Hikers Seek Health Benefits and Camaraderie in Fast-Paced Walks
By Charlotte Ward, Forest Preserve Visitor
It’s a crisp April morning and I am powerwalking through the woods, spotting signs of nature awakening.
I’ve joined 13 walkers for the first “Forest Fitness Walk” of the season, feeling joyful amid the sprouting spring buds, peeping petals of early flowers and the sweet lullaby of migrating birds.
The health benefits of walking are well publicized but a recent study from Stanford University also reveals that walking through nature physically changes the way blood flows to the brain. Those who experience it feel more attentive and happier.
As we make our way on a beautiful 3.5-mile stroll through Fullersburg Woods Forest Preserve in Oak Brook, it is easy to understand why.
“It feels good to be outdoors,” comments Pam Mattson who signed up for the walk with her husband Ron. “We’re recently retired and love to get out walking.”
Our trek is led by Fullersburg Woods Naturalist Dave Andrusyk, who has been pounding the preserve trails with these popular walks for the past six years.
“Most folks come to keep moving,” Andrusyk says. “It’s about getting out and enjoying the health benefits of exercise and fresh air. A lot of people are nervous about the distance, but we start the season with a low mile walk and work our way up. When we get to the five-mile walks I encourage people to bring water and snacks. By June 13, we’ll be gearing up for a 10-mile that will be a half-day walk lasting about 3.5 hours.”
Today he is leading us past the Graue Mill and Museum where we see a Forest Preserve District truck. “If anyone’s tired, get in the back!” Ron Mattson quips.
There are no takers, and we continue to amble past daffodils and snowdrops. Blue jays and red-winged blackbirds are observing our progress from the branches of oaks, sycamores and cottonwoods.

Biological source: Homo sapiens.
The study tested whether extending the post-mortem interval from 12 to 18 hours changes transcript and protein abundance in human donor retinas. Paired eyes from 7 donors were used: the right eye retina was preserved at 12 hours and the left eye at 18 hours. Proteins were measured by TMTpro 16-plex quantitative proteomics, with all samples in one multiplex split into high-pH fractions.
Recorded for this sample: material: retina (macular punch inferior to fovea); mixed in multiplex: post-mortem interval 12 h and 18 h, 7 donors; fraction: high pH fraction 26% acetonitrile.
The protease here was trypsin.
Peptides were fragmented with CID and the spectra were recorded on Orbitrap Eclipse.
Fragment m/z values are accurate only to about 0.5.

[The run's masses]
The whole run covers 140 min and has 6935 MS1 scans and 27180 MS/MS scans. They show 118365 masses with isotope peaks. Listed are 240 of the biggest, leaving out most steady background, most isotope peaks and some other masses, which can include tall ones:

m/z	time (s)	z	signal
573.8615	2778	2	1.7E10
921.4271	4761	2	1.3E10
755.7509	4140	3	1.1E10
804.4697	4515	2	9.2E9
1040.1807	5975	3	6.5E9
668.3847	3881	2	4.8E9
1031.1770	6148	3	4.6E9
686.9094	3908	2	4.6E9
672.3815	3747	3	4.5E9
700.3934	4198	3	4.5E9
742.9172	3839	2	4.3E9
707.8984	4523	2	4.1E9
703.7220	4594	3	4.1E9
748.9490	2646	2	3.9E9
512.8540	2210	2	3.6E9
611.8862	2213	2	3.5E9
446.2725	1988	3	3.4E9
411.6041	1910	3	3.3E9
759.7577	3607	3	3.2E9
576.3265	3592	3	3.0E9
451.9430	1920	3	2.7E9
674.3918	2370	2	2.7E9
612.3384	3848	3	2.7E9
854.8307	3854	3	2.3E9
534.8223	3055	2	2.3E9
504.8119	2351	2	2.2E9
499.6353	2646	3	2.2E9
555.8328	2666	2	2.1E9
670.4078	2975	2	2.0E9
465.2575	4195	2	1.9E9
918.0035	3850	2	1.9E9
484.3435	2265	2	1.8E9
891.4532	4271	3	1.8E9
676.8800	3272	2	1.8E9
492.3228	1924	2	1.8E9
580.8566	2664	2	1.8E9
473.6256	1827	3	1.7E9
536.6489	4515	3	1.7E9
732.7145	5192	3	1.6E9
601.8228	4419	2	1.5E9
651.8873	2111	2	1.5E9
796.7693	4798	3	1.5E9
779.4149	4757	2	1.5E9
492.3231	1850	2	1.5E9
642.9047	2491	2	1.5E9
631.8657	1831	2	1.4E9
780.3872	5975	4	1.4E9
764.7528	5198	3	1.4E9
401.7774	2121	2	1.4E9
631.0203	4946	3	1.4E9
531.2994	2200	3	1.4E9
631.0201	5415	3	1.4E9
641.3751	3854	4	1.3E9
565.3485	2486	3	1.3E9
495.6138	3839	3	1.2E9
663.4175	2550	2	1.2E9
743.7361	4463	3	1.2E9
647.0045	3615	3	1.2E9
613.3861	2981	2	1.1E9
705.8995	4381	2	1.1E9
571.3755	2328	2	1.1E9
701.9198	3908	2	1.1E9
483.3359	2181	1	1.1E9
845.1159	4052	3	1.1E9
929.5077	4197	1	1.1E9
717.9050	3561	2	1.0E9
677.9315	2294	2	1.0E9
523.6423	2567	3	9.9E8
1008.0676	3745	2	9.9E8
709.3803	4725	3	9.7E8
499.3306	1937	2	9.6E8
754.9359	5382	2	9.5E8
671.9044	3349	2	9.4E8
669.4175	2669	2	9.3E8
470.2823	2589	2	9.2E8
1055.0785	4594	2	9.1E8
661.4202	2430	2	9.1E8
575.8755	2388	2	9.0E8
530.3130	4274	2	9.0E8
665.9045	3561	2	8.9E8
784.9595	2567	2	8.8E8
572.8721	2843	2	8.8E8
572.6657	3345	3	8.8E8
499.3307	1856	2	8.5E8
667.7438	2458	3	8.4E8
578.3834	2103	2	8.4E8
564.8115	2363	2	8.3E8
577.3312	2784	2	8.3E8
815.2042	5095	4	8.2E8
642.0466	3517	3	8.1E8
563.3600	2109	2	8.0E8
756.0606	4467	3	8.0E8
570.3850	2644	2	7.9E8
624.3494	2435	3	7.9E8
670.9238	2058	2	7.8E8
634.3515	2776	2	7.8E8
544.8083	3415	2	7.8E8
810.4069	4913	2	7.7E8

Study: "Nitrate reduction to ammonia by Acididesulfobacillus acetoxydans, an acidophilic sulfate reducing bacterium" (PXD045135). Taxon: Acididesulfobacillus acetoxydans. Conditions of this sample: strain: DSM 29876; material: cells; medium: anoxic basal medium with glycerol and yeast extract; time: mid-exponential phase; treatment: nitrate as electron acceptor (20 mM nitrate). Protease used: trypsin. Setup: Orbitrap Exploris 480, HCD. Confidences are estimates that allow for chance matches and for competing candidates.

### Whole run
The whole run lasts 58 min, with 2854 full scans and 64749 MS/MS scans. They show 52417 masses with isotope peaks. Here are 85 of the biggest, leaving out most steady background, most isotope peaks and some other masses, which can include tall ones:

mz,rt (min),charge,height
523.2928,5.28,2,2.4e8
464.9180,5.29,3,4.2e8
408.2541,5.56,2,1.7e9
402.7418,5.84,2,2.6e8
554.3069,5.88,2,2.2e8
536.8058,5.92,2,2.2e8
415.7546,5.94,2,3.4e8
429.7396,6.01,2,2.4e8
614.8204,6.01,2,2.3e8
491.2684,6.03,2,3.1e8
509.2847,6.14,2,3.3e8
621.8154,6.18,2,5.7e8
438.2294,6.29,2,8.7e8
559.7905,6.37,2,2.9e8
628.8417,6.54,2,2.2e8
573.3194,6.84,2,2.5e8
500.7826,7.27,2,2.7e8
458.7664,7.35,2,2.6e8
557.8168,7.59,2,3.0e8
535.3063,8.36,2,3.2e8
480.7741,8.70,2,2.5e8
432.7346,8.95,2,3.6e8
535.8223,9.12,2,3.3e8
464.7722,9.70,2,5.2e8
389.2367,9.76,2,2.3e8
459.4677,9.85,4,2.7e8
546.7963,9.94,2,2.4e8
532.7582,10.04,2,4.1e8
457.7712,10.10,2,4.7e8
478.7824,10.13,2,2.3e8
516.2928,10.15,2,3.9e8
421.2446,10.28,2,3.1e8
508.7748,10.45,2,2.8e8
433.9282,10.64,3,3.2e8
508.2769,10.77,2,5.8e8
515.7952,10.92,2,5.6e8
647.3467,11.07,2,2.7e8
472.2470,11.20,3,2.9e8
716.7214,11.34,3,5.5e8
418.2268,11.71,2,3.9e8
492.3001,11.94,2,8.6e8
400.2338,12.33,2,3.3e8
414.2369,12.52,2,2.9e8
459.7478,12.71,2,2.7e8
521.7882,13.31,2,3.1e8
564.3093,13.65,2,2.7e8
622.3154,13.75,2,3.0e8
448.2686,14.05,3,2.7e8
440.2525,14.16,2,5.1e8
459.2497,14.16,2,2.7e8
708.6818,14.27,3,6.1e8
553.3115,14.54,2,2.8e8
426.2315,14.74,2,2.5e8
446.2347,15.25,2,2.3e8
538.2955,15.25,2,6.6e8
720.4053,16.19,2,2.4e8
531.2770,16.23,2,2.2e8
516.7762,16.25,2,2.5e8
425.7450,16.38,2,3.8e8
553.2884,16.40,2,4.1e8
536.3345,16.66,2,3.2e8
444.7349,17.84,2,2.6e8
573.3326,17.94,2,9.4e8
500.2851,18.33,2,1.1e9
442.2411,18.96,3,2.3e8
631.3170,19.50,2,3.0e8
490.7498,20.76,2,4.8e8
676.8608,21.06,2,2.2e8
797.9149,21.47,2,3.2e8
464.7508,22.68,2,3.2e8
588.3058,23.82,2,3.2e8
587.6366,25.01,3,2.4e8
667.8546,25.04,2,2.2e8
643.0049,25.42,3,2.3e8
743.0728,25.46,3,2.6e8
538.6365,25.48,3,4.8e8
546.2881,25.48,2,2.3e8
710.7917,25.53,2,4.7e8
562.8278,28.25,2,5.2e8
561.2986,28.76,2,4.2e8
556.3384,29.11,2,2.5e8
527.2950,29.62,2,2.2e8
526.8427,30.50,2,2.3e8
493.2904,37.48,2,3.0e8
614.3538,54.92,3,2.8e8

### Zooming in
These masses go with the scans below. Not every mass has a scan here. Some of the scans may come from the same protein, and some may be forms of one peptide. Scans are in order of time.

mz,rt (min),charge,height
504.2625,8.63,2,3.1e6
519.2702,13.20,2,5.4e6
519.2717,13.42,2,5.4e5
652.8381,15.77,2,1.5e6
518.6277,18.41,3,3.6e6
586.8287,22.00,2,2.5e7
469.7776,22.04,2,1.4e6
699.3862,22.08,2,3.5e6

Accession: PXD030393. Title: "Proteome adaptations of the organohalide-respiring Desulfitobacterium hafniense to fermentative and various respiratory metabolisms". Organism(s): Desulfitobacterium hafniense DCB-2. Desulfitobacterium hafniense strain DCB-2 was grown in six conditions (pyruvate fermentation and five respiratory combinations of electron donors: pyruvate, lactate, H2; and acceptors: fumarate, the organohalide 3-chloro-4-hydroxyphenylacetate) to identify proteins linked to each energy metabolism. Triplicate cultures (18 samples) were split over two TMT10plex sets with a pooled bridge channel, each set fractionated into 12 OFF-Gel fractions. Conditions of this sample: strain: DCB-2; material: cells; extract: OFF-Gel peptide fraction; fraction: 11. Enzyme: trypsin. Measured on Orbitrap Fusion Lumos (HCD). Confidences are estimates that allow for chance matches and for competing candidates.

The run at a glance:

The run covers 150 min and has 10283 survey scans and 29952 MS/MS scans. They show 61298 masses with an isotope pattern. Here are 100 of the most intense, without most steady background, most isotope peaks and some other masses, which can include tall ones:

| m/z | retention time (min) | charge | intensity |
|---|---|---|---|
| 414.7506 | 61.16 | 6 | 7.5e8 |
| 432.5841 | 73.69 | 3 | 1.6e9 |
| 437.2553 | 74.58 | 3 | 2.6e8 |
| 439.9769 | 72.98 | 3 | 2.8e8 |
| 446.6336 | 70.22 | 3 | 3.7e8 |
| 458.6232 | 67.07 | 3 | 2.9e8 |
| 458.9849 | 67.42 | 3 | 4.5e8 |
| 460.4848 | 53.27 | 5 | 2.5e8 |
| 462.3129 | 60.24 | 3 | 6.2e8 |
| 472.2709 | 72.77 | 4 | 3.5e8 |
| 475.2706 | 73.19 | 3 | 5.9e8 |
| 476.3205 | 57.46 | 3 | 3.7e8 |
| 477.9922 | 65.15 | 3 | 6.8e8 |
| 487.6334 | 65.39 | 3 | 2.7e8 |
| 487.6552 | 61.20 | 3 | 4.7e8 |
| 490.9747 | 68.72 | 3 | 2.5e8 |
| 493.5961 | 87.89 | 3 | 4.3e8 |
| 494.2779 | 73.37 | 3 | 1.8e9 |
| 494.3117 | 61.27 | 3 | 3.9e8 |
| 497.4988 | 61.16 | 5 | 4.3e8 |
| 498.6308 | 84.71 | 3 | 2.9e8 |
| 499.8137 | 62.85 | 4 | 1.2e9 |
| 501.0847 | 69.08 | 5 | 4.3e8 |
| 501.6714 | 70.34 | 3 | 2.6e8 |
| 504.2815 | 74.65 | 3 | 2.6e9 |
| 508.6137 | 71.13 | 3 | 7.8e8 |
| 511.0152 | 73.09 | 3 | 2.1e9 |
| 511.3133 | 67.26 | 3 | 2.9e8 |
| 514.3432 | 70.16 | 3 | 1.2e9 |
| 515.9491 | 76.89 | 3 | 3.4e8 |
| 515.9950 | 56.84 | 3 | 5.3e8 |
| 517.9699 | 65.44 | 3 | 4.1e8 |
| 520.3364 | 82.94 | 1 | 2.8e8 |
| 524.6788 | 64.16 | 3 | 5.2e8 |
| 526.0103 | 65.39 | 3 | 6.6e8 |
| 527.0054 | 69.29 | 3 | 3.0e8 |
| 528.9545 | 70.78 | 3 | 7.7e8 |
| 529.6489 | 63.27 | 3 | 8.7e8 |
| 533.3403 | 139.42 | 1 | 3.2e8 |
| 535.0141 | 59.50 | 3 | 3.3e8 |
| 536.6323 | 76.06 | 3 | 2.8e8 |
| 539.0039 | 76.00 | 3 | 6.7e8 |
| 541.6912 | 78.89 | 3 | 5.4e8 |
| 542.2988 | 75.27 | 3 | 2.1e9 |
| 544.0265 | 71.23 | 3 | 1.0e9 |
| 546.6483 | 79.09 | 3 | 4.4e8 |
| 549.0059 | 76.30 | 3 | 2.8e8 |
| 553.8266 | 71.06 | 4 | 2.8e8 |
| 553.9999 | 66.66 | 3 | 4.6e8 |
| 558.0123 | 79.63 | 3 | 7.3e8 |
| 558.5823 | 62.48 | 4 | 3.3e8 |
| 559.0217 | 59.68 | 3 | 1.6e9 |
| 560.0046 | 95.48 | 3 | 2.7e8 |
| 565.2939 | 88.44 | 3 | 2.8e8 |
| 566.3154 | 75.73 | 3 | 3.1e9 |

By now we’re on the outer loop of Fullersburg’s multipurpose trail and walking along Salt Creek. There’s a distinctive tapping from up above, and Andrusyk directs our gaze to a downy woodpecker.
Our guide continues to point out wildlife and sights of interest, such as a limestone shelter dating back to the 1930s when a Civilian Conservation Corps camp existed at the site.
Sunlight reflects off Salt Creek, and our group has split into small huddles of walkers who all chat animatedly. “The group atmosphere helps to give motivation for the walks,” says Andrusyk. “We walk faster than a normal pace to get good exercise, and people often say they can’t believe how time has flown by. They get so engrossed talking, they don’t realize how far they have walked.”
Walker Joyce Ruchti says she has been attending the walks for three years. “I just love them,” she says. “I don’t want to walk by myself. I like that there are lots of other people on the walks. I’ve made good friends.”
As we cross over the water to join the inner-looped trail, we arrive at a secluded point of an island. Andrusyk tells us to keep a lookout for wood ducks, shy creatures that like to nest in the cavities of the trees. “Their call sounds like someone zipping up a coat,” he says.
“Forest Fitness Walks” take place Monday mornings through June 13 at different forest preserves. Nature lovers are rewarded with new scenery each week and a chance to spot wildlife such as birds, deer, squirrels, muskrats and coyotes.
“At Meachan Grove on May 2 there’s a giant field of large-flowered trillium, a native wildflower that deer really like to eat, and at Greene Valley on May 16 there’s a shrubby woodland savanna where deer hang out.”
Arriving back at the Fullersburg Woods Nature Education Center, it feels good to know that at 9:30 a.m. on Monday we have already walked 3.5 miles and burned around 300 calories.
Mary Lou Fyrwald has been tracking her progress via a smartphone app. “I’ve taken 7,482 steps,” she says jubilantly.
We all wander off feeling rather virtuous.
Source: Nature Changes Your Brain, http://www.theweathernetwork.com/news/articles/being-in-nature-changes-your-brain-and-makes-you-kinder/66339